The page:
If you think DX wasn’t playtested then you know shit about games. It just didn’t have the nasty habit of continuously hand-holding the player, telling them exactly where and when to go to do exactly what, presenting everything on a silver platter, which obviously defeats the entire purpose and philosophy of an immersive sim. Call me an idiot if you want but I don’t think games are made in the same way as Mars makes candy bars. I’m not one for nostalgia, at all, but I can tell you that Looking Glass and Ion Storm knew more and cared more about game design than all of contemporary AAA developers put together, and it wouldn’t be hyperbole. You’re absolutely grasping at straws in lieu of an argument.

        So a loose bunch of systems thrown together was good enough, even if it was, frankly, a mess.

        Can you name one single example of a “loose” system in DX which isn’t connected to another game system? Adds nothing to the game? You’re entitled to your opinion that it’s a mess, but communicating that opinion requires an actual argument.

        And I think that’s what gives the game character, actually.

        This is an increasingly popular view, especially among players who don’t give thought to how something was designed, but if we’re honest the game works really well and we wouldn’t be discussing it 15 years on if those “character flaws” are all there is to this game, would we? I think it’s adorable that someone could actually think DX was some kind of happy accident. No one who’s played this game extensively could seriously think this. No one who’s played UU, or System Shock, or Thief could seriously think this.

        Because when all is said and done it’s the guesswork that holds the whole thing together. There’s not much to look at, for instance, but a couple of billboards – Drink more! – is enough to spark your imagination. And you can never beat that – not without neural interface anyway.

        When all is said and done DX has more content than DXHR. Not in sheer texture sizes and polygon counts, or even cute billboards and signs, but there’s more going on in both foreground and background, more is expected of the player, exploring and experimenting, there’s more significant backstory and vignettes in readables and dialogue. And not in a “they did more with less” kind of way, either. Arguing that my or your imagination was what makes this game great is a terrible way of complimenting Ion Storm on knowing exactly what to design and what to leave open. It actually almost sounds like you’re describing a text adventure here, not DX.

        • kament says:

          Wow, someone actually responded to my gibber for once. Thanks.

          First off, I’m afraid I’ve given you the wrong idea (and I fear that what I’m about to say is only going to reinforce that impression). I like the game a lot, love it (even if the myth of it is somewhat removed from the thing itself). That’s why I cared for your argument in the first place. And my point was – John or anyone for that matter didn’t have to try and break the game, it breaks all by itself when you play it. If you’re careful and know things, you can avoid that, mostly. But if you forget, like John did in Castle Clinton or I did with that bottleneck in the warehouse district, then, well.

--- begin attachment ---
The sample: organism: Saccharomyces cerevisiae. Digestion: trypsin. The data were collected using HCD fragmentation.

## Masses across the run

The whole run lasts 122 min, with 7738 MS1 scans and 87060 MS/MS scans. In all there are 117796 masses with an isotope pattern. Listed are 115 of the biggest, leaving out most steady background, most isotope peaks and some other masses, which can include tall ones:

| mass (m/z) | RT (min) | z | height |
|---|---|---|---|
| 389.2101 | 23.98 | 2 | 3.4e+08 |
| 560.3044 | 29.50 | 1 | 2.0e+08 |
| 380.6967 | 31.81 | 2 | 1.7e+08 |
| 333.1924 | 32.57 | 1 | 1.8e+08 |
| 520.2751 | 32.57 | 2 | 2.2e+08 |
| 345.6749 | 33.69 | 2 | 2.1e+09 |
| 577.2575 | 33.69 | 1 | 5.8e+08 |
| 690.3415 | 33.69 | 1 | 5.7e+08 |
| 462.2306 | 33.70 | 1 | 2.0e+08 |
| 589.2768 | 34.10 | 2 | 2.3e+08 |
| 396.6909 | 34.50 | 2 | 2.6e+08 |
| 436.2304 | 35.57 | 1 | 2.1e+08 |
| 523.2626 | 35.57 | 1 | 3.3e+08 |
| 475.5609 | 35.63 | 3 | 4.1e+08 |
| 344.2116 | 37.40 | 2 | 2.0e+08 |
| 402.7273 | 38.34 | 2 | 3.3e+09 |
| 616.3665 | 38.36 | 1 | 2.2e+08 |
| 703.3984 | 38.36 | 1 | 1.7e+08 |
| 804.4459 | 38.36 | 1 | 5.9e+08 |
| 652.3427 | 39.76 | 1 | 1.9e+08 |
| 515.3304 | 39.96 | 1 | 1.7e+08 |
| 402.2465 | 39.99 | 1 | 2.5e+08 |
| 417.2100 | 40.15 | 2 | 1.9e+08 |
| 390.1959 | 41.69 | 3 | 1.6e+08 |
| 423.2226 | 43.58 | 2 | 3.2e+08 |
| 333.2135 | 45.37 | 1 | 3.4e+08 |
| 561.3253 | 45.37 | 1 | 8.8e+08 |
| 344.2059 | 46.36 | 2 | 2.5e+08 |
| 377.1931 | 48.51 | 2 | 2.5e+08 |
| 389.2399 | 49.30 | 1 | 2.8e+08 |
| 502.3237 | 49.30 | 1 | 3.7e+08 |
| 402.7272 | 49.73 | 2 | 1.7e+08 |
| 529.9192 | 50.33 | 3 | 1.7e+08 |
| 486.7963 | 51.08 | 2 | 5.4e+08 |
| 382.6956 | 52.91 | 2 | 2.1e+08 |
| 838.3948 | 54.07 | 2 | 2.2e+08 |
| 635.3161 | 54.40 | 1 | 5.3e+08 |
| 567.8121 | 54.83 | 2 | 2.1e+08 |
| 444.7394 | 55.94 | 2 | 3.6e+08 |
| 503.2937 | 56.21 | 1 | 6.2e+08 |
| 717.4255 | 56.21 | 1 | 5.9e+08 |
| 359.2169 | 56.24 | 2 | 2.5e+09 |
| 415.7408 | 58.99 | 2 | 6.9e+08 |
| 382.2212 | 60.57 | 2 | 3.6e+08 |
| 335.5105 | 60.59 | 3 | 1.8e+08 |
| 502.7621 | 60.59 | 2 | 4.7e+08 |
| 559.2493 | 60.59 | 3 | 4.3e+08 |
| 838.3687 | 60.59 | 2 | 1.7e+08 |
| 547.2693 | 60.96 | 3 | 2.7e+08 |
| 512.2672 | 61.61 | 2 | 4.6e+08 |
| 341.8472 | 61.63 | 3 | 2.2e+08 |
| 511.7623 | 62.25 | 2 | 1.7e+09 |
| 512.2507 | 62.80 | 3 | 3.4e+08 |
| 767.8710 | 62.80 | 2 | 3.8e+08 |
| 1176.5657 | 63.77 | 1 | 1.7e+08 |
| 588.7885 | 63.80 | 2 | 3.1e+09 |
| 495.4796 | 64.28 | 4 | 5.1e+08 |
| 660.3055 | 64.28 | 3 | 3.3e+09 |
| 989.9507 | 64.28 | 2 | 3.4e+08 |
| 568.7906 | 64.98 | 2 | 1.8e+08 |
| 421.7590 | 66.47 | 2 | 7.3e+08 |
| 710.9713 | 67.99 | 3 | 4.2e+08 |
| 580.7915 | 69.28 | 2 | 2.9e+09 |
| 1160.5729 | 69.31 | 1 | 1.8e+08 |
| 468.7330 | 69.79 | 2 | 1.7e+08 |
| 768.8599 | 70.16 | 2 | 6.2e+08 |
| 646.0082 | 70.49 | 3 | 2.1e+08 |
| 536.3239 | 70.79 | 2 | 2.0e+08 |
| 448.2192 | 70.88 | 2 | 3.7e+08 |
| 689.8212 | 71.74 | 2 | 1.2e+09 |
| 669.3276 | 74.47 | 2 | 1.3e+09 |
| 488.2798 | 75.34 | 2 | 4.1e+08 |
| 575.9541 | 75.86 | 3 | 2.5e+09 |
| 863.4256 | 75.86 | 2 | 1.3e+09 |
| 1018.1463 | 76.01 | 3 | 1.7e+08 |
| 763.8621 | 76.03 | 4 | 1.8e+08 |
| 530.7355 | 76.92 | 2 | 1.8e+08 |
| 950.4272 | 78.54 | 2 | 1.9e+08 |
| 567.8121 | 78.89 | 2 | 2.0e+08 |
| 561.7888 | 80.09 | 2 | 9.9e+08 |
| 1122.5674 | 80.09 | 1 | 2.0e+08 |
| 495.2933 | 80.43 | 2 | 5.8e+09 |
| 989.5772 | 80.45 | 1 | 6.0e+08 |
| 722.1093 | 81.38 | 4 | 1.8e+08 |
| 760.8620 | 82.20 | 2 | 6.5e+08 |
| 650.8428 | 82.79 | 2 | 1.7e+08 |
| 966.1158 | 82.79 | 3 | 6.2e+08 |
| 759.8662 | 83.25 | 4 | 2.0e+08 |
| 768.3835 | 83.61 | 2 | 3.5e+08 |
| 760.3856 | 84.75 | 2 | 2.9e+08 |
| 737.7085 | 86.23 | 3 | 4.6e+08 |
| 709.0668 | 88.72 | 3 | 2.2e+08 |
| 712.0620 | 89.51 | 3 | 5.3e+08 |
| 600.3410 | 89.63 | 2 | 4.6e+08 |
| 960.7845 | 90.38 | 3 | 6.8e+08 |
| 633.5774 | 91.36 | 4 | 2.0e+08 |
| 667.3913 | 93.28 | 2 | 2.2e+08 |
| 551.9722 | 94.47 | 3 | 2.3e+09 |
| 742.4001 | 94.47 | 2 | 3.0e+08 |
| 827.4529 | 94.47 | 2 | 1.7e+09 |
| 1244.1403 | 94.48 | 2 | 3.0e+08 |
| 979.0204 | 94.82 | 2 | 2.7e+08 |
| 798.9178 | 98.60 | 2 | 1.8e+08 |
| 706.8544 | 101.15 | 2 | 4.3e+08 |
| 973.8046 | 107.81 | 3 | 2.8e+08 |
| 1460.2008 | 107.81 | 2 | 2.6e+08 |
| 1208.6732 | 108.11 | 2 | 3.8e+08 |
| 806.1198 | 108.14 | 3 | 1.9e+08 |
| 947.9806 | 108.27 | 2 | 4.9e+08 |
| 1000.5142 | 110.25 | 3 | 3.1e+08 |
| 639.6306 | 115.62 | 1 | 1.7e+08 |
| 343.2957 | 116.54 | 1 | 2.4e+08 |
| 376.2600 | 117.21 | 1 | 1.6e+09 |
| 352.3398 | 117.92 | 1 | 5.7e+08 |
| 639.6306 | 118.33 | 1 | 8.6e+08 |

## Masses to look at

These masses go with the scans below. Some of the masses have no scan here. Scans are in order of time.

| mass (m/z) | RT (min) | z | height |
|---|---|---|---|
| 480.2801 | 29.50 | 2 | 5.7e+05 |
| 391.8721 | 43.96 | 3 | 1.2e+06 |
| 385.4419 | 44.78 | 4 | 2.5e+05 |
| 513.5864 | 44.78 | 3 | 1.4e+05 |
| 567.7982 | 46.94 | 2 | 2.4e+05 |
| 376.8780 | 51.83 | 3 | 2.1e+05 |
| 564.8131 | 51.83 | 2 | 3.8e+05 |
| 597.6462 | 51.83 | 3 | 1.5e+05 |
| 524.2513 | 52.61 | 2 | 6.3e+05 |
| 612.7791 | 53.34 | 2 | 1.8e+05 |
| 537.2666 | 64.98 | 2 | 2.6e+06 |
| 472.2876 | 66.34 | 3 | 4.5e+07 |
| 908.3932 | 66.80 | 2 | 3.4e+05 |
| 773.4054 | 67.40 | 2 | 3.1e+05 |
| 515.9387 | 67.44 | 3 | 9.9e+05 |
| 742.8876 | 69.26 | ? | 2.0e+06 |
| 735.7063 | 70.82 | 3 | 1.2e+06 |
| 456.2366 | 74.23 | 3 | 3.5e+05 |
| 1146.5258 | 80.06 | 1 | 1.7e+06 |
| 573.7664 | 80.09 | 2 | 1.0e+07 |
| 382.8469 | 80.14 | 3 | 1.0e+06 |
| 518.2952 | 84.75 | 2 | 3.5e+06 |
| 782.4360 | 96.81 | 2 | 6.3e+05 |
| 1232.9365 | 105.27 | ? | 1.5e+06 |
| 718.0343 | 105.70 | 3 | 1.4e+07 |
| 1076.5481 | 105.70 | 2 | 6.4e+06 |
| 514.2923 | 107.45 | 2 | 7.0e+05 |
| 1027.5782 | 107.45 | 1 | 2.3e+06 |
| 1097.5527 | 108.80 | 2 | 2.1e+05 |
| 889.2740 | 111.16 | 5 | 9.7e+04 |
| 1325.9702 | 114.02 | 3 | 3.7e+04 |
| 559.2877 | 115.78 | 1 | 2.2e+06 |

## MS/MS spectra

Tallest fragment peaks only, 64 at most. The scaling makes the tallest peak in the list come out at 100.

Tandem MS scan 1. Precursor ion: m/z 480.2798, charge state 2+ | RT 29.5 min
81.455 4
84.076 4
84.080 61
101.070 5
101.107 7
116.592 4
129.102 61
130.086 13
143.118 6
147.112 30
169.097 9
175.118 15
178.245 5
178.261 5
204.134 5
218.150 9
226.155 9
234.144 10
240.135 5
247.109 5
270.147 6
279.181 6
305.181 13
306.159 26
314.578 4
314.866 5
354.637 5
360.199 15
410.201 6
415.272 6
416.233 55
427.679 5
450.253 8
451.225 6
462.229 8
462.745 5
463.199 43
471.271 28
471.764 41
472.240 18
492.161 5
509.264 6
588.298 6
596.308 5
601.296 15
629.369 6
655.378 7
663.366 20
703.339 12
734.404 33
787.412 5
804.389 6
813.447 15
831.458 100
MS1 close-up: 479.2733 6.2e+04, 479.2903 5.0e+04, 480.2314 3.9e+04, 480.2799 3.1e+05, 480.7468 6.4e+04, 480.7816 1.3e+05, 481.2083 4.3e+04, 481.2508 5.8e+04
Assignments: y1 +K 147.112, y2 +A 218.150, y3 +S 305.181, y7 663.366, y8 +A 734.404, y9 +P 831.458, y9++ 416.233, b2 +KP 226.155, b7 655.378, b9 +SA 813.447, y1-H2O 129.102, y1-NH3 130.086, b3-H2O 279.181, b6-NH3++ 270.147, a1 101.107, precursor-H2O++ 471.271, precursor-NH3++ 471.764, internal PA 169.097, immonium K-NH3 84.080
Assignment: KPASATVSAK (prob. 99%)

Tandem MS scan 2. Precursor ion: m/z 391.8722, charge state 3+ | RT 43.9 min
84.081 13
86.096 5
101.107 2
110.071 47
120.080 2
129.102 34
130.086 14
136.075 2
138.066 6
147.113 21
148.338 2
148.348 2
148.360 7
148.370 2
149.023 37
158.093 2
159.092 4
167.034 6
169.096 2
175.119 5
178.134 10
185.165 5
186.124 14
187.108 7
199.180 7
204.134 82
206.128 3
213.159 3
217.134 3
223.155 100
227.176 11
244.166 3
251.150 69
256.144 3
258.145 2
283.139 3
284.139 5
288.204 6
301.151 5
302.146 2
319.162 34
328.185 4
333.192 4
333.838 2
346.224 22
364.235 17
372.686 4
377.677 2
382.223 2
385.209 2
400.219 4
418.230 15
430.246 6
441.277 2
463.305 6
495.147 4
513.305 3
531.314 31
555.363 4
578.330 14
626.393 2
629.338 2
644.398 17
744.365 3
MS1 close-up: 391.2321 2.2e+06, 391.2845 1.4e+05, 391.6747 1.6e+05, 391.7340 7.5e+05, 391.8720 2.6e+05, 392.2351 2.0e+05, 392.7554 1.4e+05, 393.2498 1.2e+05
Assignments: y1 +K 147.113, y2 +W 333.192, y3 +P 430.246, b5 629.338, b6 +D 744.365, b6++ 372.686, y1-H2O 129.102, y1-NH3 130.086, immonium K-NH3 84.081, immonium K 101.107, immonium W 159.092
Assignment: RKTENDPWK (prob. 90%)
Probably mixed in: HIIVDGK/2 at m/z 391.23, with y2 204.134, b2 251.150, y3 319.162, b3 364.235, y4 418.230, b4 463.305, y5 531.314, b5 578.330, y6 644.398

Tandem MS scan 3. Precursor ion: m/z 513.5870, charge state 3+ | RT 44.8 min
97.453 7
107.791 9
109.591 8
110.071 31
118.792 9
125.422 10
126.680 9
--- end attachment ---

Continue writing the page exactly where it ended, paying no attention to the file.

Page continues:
It’s not about poorly implemented system of moving interactive objects around. It’s not about the fact that default jump height is set just so – just so you couldn’t jump on anything higher than the smallest boxes (try jumping on a road block in the game and you’ll know what I’m talking about). It’s not about the fact that you can’t install that aug, should you choose speed over silence, right there in the warehouse, even thought it would’ve saved the trouble to anyone who wished to return to ‘Ton hotel for an unfinished business (although then it would’ve been easier to reach via the rooftops – there’s a ladder there you can’t climb because JC can’t jump worth shit). It’s not about almost complete inability to influence when your character gets an upgrade – nevermind that, you don’t even know what augs will be available first time around (so much for agency). It’s not about the fact that DX is a crappy shooter. It’s not about the fact that it’s no better at stealth (cf. Thief; AI’s zero awareness of unconscious buddies lying around is more than enough)*. It’s not about the fact that different systems not so much interact as they conflict with each other – try tossing a gas grenade to incapacitate the enemy and then shoot them with supposedly tranq darts. Right – they will attempt to shoot back, briefly, as in – one system will override another. And don’t even get me started about non-lethal weapons in the game. It was always a pet peeve of mine, moreso after DXHR came out. Can you disable a camera or a bot with your stun gun – sorry, riot prod – in DX? That’s systemic approach, right there.

          As for the narrative density, John’s said all there is to say in his remark on Mole people. And I’m replaying the game now, so don’t tell me how much there’s going on, because I know it first-hand. The game is almost empty by modern standards. Even excerpts from Shakespear can’t help that.

          But it’s not about all that. It’s the sum of those parts. (deep breath) Of course I don’t think DX hadn’t been tested. I didn’t say that. I said no one care that much back then. And I’m not talking about handholding here. I’m talking about refinement and polishing. When you can’t climb an obstacle mere inches higher than your maximum jump height and the respective augmentation propels you twice as high as needed, makes a lot of racket, but still can’t get you on top of a cargo container a few millimetres too high – and they all are – well, someone just didn’t think twice about all that. Remember that minor scene with a doctor and a patient I mentioned?